There were a lot of new faces last year on Arrow, which usually means some wouldn’t be sticking around long. But it wasn’t hard to figure out we’d be seeing more of Rene Ramirez, aka Wild Dog, portrayed by Rick Gonzalez. The saga of the lone vigilante trying to find his place on a team while also attempting to reconnect with his daughter made him a permanent fixture on the show. We spoke with Gonzalez about where his character’s headed, what excites him about the work, and his thoughts on the controversy over his new costume.
“I did hear that Terry Beatty, the original creator of Wild Dog in the comic books, wasn’t too happy about [the costume upgrade],” Gonzalez says of Beatty’s Facebook post lamenting the makeover. “And I totally get it. It can feel we’re not keeping the integrity of Wild Dog the same, especially by changing his look.”
But even though Wild Dog is part of a new continuity, Gonzalez says there’s still respect for the character’s origins. “I promise you that Maya [Mani, the show’s costume designer] took everything from the original design and upgraded it and tried to make an homage to that [while at the same time integrating him into the Arrowverse],” he says. “And I agree with him — I love the original costume! It’s incredible.” (Beatty is somewhat resigned to the change. “Oh well, I got a year’s worth of seeing how cool my costume design looked on screen,” he wrote, going on to praise the actor for his work in the role.)
On a practical level, Gonzalez says working with the new outfit has its challenges: “Oh, it’s definitely harder. I need two other people to help me get it on, strap everything on.” Of course, a full leather bodysuit — complete with a redesigned mask more fit for a high-tech goalie than a typical hockey goon — is going to be tougher to don than a jersey and camo pants. “It’s a lot more work, but I wouldn’t have it any other way,” Gonzalez says. “If looking good takes time, you gotta do the process!”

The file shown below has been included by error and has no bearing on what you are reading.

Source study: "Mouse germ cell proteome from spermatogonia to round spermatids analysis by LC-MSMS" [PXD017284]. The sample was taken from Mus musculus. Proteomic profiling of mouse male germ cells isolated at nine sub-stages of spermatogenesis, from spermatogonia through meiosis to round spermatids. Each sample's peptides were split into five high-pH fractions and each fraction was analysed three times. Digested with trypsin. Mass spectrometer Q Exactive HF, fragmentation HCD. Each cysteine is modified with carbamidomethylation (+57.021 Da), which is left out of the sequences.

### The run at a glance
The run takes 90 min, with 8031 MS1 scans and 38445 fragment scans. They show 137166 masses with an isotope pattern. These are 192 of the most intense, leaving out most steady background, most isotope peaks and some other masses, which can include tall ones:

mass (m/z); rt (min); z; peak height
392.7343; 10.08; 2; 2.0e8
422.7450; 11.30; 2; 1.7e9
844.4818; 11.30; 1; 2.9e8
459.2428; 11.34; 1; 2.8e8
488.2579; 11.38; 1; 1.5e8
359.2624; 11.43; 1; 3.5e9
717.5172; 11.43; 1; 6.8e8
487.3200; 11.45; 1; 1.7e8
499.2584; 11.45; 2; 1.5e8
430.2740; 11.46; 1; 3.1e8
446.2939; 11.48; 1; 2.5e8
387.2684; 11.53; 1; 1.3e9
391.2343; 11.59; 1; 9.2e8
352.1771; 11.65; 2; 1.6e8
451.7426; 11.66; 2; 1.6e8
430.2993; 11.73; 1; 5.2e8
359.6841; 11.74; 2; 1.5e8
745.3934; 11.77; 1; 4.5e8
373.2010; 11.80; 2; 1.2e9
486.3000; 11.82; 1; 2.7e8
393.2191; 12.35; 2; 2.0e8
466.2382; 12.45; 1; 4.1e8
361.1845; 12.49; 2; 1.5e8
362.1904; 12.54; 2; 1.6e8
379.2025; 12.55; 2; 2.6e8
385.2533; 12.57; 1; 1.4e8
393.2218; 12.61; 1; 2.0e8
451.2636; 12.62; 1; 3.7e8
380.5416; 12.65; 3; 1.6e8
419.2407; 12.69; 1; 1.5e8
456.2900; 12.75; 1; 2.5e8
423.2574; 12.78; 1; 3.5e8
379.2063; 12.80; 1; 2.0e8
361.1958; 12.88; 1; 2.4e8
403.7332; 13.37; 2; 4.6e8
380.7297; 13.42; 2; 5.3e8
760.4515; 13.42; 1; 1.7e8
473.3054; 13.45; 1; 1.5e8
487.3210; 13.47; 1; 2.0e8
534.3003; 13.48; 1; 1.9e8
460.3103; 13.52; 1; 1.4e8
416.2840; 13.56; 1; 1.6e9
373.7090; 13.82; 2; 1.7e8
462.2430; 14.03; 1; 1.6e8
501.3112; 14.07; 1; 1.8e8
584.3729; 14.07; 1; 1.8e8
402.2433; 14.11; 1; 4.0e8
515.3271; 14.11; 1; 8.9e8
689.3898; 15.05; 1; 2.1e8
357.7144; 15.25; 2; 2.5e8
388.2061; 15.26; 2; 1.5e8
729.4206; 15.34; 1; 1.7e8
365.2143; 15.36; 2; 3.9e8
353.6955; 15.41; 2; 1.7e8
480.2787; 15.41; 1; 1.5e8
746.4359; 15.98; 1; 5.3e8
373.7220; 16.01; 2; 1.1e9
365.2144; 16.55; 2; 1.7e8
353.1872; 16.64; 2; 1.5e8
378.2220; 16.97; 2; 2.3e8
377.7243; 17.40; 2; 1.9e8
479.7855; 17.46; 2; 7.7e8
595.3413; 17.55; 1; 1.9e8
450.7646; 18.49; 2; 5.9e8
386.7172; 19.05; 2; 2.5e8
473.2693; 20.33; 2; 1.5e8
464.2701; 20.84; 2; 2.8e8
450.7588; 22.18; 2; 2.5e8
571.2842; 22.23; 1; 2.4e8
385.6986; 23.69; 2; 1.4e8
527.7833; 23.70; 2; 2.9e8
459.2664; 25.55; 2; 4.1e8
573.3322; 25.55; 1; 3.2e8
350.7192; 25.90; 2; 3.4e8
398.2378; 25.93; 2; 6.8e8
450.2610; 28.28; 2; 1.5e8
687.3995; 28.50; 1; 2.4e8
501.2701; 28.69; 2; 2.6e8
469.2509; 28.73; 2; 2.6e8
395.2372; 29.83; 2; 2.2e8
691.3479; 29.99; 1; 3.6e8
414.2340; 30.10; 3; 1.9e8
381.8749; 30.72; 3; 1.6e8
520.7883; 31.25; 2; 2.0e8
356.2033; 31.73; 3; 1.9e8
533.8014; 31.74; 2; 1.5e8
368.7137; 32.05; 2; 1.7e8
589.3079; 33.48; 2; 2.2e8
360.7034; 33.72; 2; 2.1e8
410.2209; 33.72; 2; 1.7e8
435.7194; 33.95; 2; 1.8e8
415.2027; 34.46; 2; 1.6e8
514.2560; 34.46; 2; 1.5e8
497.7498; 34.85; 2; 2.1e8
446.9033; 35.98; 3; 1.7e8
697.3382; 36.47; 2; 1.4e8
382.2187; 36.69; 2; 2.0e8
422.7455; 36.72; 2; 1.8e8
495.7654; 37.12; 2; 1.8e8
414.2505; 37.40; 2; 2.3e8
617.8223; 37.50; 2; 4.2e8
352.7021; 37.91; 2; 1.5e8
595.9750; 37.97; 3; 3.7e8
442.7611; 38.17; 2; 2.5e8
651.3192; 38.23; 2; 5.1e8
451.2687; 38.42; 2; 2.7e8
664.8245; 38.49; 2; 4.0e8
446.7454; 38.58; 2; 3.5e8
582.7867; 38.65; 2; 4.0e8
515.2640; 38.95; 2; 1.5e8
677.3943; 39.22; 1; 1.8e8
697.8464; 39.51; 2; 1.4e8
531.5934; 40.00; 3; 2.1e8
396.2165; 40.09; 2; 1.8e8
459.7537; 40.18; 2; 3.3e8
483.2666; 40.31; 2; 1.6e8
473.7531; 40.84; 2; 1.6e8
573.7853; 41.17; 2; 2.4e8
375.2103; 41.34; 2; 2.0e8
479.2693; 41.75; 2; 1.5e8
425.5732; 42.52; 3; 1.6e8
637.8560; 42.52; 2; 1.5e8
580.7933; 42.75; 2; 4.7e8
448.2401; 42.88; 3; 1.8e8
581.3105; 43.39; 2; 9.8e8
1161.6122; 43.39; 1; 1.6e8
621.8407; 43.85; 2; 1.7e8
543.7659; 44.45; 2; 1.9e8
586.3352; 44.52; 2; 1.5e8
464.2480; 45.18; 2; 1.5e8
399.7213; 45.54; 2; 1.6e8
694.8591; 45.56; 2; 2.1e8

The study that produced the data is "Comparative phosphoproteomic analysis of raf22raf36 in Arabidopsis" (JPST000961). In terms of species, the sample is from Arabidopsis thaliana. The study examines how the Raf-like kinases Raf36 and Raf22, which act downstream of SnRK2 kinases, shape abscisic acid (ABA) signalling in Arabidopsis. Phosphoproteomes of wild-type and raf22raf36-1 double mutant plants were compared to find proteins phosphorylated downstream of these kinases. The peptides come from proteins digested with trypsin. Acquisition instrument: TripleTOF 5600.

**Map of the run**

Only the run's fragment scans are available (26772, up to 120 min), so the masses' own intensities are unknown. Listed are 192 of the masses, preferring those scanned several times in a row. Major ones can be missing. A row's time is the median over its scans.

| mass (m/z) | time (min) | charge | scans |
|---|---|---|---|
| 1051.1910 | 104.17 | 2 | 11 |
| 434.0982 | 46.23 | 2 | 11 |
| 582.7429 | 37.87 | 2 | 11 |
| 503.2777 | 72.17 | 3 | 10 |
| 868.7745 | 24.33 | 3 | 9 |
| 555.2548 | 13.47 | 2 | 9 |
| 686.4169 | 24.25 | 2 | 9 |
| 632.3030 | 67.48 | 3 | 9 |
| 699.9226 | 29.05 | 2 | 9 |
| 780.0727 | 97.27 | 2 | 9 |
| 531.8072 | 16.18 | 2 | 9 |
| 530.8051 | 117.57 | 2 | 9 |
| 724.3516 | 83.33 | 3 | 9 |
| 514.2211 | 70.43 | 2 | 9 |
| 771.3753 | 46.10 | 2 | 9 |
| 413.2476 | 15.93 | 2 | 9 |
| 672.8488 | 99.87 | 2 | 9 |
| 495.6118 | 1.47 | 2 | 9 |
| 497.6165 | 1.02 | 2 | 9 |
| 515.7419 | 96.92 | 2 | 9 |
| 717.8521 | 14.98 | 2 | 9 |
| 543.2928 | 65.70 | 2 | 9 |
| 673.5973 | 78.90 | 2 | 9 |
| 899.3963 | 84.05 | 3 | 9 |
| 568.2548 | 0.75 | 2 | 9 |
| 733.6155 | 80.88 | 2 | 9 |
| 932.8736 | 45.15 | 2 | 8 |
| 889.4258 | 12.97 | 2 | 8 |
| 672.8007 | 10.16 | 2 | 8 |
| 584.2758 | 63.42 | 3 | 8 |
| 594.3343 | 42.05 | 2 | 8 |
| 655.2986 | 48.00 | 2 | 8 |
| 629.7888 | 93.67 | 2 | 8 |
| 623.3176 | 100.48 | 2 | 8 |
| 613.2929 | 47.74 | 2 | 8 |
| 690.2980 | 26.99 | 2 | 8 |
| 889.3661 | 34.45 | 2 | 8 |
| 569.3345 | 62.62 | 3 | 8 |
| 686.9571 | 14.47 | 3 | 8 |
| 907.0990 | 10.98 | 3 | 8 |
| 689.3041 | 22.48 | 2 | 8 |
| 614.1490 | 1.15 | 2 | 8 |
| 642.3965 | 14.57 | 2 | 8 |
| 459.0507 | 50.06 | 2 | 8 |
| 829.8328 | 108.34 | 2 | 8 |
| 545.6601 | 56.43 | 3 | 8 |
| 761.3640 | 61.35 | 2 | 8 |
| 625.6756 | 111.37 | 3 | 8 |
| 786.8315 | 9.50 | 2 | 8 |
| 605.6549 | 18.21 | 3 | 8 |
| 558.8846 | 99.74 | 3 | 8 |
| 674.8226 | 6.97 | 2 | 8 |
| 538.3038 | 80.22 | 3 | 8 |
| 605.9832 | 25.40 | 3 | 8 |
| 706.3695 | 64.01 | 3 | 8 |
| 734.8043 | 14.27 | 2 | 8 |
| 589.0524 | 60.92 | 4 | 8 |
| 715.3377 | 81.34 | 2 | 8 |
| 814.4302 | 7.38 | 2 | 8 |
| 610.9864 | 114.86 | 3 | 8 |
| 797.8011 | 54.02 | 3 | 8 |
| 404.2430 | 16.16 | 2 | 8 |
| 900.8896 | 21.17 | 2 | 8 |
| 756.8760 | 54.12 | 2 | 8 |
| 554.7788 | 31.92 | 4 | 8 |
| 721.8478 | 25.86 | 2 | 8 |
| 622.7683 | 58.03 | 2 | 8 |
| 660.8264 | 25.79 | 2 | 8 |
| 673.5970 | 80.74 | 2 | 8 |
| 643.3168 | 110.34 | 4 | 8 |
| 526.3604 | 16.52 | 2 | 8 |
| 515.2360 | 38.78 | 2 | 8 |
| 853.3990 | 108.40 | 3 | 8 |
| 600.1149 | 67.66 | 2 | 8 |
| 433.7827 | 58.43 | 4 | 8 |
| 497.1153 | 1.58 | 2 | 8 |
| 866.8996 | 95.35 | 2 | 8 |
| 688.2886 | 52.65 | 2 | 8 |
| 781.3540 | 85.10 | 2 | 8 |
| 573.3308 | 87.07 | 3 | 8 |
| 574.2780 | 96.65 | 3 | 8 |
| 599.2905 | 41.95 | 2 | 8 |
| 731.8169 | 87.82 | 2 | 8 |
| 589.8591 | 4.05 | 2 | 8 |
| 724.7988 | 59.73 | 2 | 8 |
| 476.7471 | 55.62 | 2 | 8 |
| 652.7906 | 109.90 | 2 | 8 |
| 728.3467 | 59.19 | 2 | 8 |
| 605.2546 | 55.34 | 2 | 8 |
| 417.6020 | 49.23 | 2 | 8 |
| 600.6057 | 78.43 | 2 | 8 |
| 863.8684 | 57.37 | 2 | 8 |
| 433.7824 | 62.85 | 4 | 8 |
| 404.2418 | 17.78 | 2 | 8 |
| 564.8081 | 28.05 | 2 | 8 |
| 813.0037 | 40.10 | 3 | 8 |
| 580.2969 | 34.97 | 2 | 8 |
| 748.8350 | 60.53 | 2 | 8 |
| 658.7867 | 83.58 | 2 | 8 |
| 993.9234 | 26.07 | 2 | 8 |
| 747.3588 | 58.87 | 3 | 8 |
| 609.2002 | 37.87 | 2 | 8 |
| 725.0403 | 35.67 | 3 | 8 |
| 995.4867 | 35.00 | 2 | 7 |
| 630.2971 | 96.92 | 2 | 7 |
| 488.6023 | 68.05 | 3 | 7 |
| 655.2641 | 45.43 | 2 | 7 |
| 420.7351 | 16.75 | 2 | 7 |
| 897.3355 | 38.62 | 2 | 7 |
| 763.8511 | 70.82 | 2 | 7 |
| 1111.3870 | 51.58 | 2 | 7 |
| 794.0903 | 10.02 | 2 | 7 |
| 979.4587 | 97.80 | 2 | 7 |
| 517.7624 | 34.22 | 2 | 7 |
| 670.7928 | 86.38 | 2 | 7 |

Sadly, he didn’t bring the old costume home with him like a lot of stars do (or try to). “I wish!” he says with a laugh. “No, that’s someplace under lock and key. I’m hoping to get my hands on it again.”
One of the reasons why the character is still around is he fits. Just like Curtis and Felicity go together like peanut butter and jelly, so too do Rene and Lance. “I just truly love the way the characters connect on screen,” Gonzalez says. “There’s something very organic about it. Both characters are cut from the same cloth and deal with the same type of loss. I love that they have the same temperament and yet, they still get along.”
While he credits the writers with putting the two together, he thinks that what he and actor Paul Blackthorne bring to their roles is what really makes it special. “Sometimes, it just happens that way,” he says. “You write two people together and there’s something else that happens — a trust that happens in terms of the work.”
That also allows them to bring lightness to their heavy stories of men who’ve, in different ways, lost their daughters. “I love the idea that we’re even able to find the comedy in our energy together, the comedy in Rene and Lance, because they’re so comfortable with each other,” he says.
Looking ahead, Gonzalez says he’s hoping to see his character connect with his daughter and to “figure out what’s going on inside of Rene’s brain that makes him not want to connect with Zoe and then what makes him actually do [it]. I think he’s always, always wanted to [but he’s his own worst enemy].” He believes Rene tells himself, “I don’t think I’m a good enough dad.”
“I think he’s lying to himself,” Gonzalez says. “I think he’s going to be a great dad.”
He also sees Wild Dog as someone strong enough to take on more responsibility for the team. With Diggle being asked to wear the Green Arrow suit — and with Dig possibly unable to wear it — does that mean he thinks Rene may eventually put on the hood? “No. I hope not!” he says. “Wild Dog loves his suit. He doesn’t love the code name, but he loves the suit.”
Arrow airs Thursdays at 8 p.m. on The CW.